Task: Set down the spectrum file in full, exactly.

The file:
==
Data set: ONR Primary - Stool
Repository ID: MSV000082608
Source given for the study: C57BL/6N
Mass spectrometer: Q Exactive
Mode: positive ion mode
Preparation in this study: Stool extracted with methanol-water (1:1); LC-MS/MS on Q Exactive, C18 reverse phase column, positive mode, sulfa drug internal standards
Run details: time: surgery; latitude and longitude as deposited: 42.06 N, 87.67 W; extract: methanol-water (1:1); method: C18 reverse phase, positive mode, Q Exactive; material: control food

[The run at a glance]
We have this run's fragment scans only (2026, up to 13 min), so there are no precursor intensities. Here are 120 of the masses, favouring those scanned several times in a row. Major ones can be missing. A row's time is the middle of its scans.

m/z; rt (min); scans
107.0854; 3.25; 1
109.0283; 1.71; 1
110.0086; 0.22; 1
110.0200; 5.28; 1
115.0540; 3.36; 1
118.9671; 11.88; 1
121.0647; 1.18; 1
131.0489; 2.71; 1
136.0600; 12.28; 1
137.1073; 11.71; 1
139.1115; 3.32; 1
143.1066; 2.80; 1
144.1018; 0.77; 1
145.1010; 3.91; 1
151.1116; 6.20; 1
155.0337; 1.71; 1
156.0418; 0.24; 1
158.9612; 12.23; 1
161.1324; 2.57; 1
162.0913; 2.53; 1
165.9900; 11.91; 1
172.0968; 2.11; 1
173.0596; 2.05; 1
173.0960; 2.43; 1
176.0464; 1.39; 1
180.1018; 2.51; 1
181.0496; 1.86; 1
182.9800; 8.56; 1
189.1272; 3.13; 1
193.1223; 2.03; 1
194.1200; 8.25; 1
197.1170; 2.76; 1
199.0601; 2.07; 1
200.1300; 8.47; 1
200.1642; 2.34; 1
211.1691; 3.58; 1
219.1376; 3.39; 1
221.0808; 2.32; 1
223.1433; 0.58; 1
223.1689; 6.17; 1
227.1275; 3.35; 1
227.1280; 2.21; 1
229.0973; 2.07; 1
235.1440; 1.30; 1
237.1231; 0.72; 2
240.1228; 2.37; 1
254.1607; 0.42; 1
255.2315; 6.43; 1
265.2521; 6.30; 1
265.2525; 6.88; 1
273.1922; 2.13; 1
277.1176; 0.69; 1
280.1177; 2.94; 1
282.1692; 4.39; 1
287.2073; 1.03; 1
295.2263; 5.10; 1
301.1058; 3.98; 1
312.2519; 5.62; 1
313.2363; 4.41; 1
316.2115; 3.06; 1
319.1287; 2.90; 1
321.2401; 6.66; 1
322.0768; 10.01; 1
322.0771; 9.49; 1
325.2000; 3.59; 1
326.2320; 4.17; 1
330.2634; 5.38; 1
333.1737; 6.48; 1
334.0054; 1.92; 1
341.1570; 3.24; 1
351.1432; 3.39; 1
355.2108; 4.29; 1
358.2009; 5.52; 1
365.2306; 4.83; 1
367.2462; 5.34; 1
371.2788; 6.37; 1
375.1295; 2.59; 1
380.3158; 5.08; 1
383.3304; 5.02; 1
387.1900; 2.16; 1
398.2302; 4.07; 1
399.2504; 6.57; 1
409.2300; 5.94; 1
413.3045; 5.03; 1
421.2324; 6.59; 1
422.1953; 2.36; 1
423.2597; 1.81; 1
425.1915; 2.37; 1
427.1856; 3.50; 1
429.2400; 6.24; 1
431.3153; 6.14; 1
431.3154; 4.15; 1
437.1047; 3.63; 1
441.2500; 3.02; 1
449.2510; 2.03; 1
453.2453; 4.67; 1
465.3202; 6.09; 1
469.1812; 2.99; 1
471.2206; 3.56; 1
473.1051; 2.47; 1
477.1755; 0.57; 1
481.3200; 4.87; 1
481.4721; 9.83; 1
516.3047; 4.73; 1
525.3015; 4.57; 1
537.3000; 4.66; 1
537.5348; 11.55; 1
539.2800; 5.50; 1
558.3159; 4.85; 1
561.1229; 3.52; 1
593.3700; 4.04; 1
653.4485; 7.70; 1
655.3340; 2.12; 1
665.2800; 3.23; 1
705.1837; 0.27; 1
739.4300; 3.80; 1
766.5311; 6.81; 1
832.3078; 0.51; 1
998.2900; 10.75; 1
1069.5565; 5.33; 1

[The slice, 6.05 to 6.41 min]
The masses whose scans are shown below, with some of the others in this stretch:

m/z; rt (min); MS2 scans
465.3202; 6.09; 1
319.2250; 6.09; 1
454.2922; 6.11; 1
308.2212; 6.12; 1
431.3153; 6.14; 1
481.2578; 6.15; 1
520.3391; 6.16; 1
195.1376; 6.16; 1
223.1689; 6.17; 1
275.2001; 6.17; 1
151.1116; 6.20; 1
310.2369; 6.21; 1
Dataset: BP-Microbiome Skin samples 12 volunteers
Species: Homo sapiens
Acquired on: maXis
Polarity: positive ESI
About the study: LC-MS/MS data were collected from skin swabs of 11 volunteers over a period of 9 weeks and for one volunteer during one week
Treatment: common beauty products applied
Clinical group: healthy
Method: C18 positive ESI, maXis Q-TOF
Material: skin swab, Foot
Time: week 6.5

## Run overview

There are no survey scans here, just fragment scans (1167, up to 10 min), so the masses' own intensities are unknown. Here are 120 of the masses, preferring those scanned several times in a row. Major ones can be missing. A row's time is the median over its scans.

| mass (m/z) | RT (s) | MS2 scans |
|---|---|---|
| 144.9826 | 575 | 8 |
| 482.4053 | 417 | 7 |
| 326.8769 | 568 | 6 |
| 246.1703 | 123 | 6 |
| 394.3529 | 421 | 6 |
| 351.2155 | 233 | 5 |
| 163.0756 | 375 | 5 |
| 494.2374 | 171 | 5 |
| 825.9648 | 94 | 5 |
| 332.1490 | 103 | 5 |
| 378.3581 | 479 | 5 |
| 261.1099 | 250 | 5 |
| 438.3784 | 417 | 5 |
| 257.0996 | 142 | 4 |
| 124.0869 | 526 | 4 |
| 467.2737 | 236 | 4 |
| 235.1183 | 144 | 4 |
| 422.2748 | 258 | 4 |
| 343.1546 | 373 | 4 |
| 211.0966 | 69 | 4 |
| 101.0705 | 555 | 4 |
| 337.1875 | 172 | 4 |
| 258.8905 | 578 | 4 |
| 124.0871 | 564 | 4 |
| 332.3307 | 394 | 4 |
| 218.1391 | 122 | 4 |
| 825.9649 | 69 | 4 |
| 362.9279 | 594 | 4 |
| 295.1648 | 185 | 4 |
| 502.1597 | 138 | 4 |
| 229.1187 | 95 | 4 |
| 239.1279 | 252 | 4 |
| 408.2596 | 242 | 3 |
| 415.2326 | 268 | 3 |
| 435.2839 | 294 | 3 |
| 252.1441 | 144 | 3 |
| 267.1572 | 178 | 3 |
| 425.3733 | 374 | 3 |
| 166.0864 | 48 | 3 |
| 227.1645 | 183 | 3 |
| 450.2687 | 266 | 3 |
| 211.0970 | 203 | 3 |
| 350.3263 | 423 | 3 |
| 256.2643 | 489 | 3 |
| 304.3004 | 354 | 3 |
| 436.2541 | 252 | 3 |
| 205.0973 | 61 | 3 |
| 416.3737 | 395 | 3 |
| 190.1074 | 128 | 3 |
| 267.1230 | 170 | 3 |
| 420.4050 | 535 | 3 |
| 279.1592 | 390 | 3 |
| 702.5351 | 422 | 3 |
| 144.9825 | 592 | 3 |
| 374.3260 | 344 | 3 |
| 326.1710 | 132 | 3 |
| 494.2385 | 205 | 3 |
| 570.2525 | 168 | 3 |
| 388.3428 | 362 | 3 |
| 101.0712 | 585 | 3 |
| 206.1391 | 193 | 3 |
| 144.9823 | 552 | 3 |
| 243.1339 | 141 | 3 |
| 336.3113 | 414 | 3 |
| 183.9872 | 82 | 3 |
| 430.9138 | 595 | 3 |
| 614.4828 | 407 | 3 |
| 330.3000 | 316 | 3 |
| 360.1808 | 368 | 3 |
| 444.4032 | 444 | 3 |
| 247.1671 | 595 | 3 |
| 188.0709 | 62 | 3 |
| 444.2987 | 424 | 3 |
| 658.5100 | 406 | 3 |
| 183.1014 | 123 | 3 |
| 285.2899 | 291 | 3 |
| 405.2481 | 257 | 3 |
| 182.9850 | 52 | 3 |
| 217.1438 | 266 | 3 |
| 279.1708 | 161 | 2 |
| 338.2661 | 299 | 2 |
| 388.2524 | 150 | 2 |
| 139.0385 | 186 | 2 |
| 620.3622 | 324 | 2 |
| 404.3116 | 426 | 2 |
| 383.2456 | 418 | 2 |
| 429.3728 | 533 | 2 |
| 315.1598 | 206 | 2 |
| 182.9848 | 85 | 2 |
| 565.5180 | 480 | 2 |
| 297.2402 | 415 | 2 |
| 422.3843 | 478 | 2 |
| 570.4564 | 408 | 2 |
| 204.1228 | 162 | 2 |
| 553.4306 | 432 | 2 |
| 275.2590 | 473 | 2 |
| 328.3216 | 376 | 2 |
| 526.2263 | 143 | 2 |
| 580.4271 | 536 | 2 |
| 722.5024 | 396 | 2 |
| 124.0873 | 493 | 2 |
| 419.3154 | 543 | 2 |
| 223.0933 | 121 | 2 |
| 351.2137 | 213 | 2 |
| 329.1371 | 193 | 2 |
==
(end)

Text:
Data set: ONR Primary - Stool
Repository ID: MSV000082608
Source given for the study: C57BL/6N
Mass spectrometer: Q Exactive
Mode: positive ion mode
Preparation in this study: Stool extracted with methanol-water (1:1); LC-MS/MS on Q Exactive, C18 reverse phase column, positive mode, sulfa drug internal standards
Run details: time: surgery; latitude and longitude as deposited: 42.06 N, 87.67 W; extract: methanol-water (1:1); method: C18 reverse phase, positive mode, Q Exactive; material: control food

[The run at a glance]
We have this run's fragment scans only (2026, up to 13 min), so there are no precursor intensities. Here are 120 of the masses, favouring those scanned several times in a row. Major ones can be missing. A row's time is the middle of its scans.

m/z; rt (min); scans
107.0854; 3.25; 1
109.0283; 1.71; 1
110.0086; 0.22; 1
110.0200; 5.28; 1
115.0540; 3.36; 1
118.9671; 11.88; 1
121.0647; 1.18; 1
131.0489; 2.71; 1
136.0600; 12.28; 1
137.1073; 11.71; 1
139.1115; 3.32; 1
143.1066; 2.80; 1
144.1018; 0.77; 1
145.1010; 3.91; 1
151.1116; 6.20; 1
155.0337; 1.71; 1
156.0418; 0.24; 1
158.9612; 12.23; 1
161.1324; 2.57; 1
162.0913; 2.53; 1
165.9900; 11.91; 1
172.0968; 2.11; 1
173.0596; 2.05; 1
173.0960; 2.43; 1
176.0464; 1.39; 1
180.1018; 2.51; 1
181.0496; 1.86; 1
182.9800; 8.56; 1
189.1272; 3.13; 1
193.1223; 2.03; 1
194.1200; 8.25; 1
197.1170; 2.76; 1
199.0601; 2.07; 1
200.1300; 8.47; 1
200.1642; 2.34; 1
211.1691; 3.58; 1
219.1376; 3.39; 1
221.0808; 2.32; 1
223.1433; 0.58; 1
223.1689; 6.17; 1
227.1275; 3.35; 1
227.1280; 2.21; 1
229.0973; 2.07; 1
235.1440; 1.30; 1
237.1231; 0.72; 2
240.1228; 2.37; 1
254.1607; 0.42; 1
255.2315; 6.43; 1
265.2521; 6.30; 1
265.2525; 6.88; 1
273.1922; 2.13; 1
277.1176; 0.69; 1
280.1177; 2.94; 1
282.1692; 4.39; 1
287.2073; 1.03; 1
295.2263; 5.10; 1
301.1058; 3.98; 1
312.2519; 5.62; 1
313.2363; 4.41; 1
316.2115; 3.06; 1
319.1287; 2.90; 1
321.2401; 6.66; 1
322.0768; 10.01; 1
322.0771; 9.49; 1
325.2000; 3.59; 1
326.2320; 4.17; 1
330.2634; 5.38; 1
333.1737; 6.48; 1
334.0054; 1.92; 1
341.1570; 3.24; 1
351.1432; 3.39; 1
355.2108; 4.29; 1
358.2009; 5.52; 1
365.2306; 4.83; 1
367.2462; 5.34; 1
371.2788; 6.37; 1
375.1295; 2.59; 1
380.3158; 5.08; 1
383.3304; 5.02; 1
387.1900; 2.16; 1
398.2302; 4.07; 1
399.2504; 6.57; 1
409.2300; 5.94; 1
413.3045; 5.03; 1
421.2324; 6.59; 1
422.1953; 2.36; 1
423.2597; 1.81; 1
425.1915; 2.37; 1
427.1856; 3.50; 1
429.2400; 6.24; 1
431.3153; 6.14; 1
431.3154; 4.15; 1
437.1047; 3.63; 1
441.2500; 3.02; 1
449.2510; 2.03; 1
453.2453; 4.67; 1
465.3202; 6.09; 1
469.1812; 2.99; 1
471.2206; 3.56; 1
473.1051; 2.47; 1
477.1755; 0.57; 1
481.3200; 4.87; 1
481.4721; 9.83; 1
516.3047; 4.73; 1
525.3015; 4.57; 1
537.3000; 4.66; 1
537.5348; 11.55; 1
539.2800; 5.50; 1
558.3159; 4.85; 1
561.1229; 3.52; 1
593.3700; 4.04; 1
653.4485; 7.70; 1
655.3340; 2.12; 1
665.2800; 3.23; 1
705.1837; 0.27; 1
739.4300; 3.80; 1
766.5311; 6.81; 1
832.3078; 0.51; 1
998.2900; 10.75; 1
1069.5565; 5.33; 1

[The slice, 6.05 to 6.41 min]
The masses whose scans are shown below, with some of the others in this stretch:

m/z; rt (min); MS2 scans
465.3202; 6.09; 1
319.2250; 6.09; 1
454.2922; 6.11; 1
308.2212; 6.12; 1
431.3153; 6.14; 1
481.2578; 6.15; 1
520.3391; 6.16; 1
195.1376; 6.16; 1
223.1689; 6.17; 1
275.2001; 6.17; 1
151.1116; 6.20; 1
310.2369; 6.21; 1
Dataset: BP-Microbiome Skin samples 12 volunteers
Species: Homo sapiens
Acquired on: maXis
Polarity: positive ESI
About the study: LC-MS/MS data were collected from skin swabs of 11 volunteers over a period of 9 weeks and for one volunteer during one week
Treatment: common beauty products applied
Clinical group: healthy
Method: C18 positive ESI, maXis Q-TOF
Material: skin swab, Foot
Time: week 6.5

## Run overview

There are no survey scans here, just fragment scans (1167, up to 10 min), so the masses' own intensities are unknown. Here are 120 of the masses, preferring those scanned several times in a row. Major ones can be missing. A row's time is the median over its scans.

| mass (m/z) | RT (s) | MS2 scans |
|---|---|---|
| 144.9826 | 575 | 8 |
| 482.4053 | 417 | 7 |
| 326.8769 | 568 | 6 |
| 246.1703 | 123 | 6 |
| 394.3529 | 421 | 6 |
| 351.2155 | 233 | 5 |
| 163.0756 | 375 | 5 |
| 494.2374 | 171 | 5 |
| 825.9648 | 94 | 5 |
| 332.1490 | 103 | 5 |
| 378.3581 | 479 | 5 |
| 261.1099 | 250 | 5 |
| 438.3784 | 417 | 5 |
| 257.0996 | 142 | 4 |
| 124.0869 | 526 | 4 |
| 467.2737 | 236 | 4 |
| 235.1183 | 144 | 4 |
| 422.2748 | 258 | 4 |
| 343.1546 | 373 | 4 |
| 211.0966 | 69 | 4 |
| 101.0705 | 555 | 4 |
| 337.1875 | 172 | 4 |
| 258.8905 | 578 | 4 |
| 124.0871 | 564 | 4 |
| 332.3307 | 394 | 4 |
| 218.1391 | 122 | 4 |
| 825.9649 | 69 | 4 |
| 362.9279 | 594 | 4 |
| 295.1648 | 185 | 4 |
| 502.1597 | 138 | 4 |
| 229.1187 | 95 | 4 |
| 239.1279 | 252 | 4 |
| 408.2596 | 242 | 3 |
| 415.2326 | 268 | 3 |
| 435.2839 | 294 | 3 |
| 252.1441 | 144 | 3 |
| 267.1572 | 178 | 3 |
| 425.3733 | 374 | 3 |
| 166.0864 | 48 | 3 |
| 227.1645 | 183 | 3 |
| 450.2687 | 266 | 3 |
| 211.0970 | 203 | 3 |
| 350.3263 | 423 | 3 |
| 256.2643 | 489 | 3 |
| 304.3004 | 354 | 3 |
| 436.2541 | 252 | 3 |
| 205.0973 | 61 | 3 |
| 416.3737 | 395 | 3 |
| 190.1074 | 128 | 3 |
| 267.1230 | 170 | 3 |
| 420.4050 | 535 | 3 |
| 279.1592 | 390 | 3 |
| 702.5351 | 422 | 3 |
| 144.9825 | 592 | 3 |
| 374.3260 | 344 | 3 |
| 326.1710 | 132 | 3 |
| 494.2385 | 205 | 3 |
| 570.2525 | 168 | 3 |
| 388.3428 | 362 | 3 |
| 101.0712 | 585 | 3 |
| 206.1391 | 193 | 3 |
| 144.9823 | 552 | 3 |
| 243.1339 | 141 | 3 |
| 336.3113 | 414 | 3 |
| 183.9872 | 82 | 3 |
| 430.9138 | 595 | 3 |
| 614.4828 | 407 | 3 |
| 330.3000 | 316 | 3 |
| 360.1808 | 368 | 3 |
| 444.4032 | 444 | 3 |
| 247.1671 | 595 | 3 |
| 188.0709 | 62 | 3 |
| 444.2987 | 424 | 3 |
| 658.5100 | 406 | 3 |
| 183.1014 | 123 | 3 |
| 285.2899 | 291 | 3 |
| 405.2481 | 257 | 3 |
| 182.9850 | 52 | 3 |
| 217.1438 | 266 | 3 |
| 279.1708 | 161 | 2 |
| 338.2661 | 299 | 2 |
| 388.2524 | 150 | 2 |
| 139.0385 | 186 | 2 |
| 620.3622 | 324 | 2 |
| 404.3116 | 426 | 2 |
| 383.2456 | 418 | 2 |
| 429.3728 | 533 | 2 |
| 315.1598 | 206 | 2 |
| 182.9848 | 85 | 2 |
| 565.5180 | 480 | 2 |
| 297.2402 | 415 | 2 |
| 422.3843 | 478 | 2 |
| 570.4564 | 408 | 2 |
| 204.1228 | 162 | 2 |
| 553.4306 | 432 | 2 |
| 275.2590 | 473 | 2 |
| 328.3216 | 376 | 2 |
| 526.2263 | 143 | 2 |
| 580.4271 | 536 | 2 |
| 722.5024 | 396 | 2 |
| 124.0873 | 493 | 2 |
| 419.3154 | 543 | 2 |
| 223.0933 | 121 | 2 |
| 351.2137 | 213 | 2 |
| 329.1371 | 193 | 2 |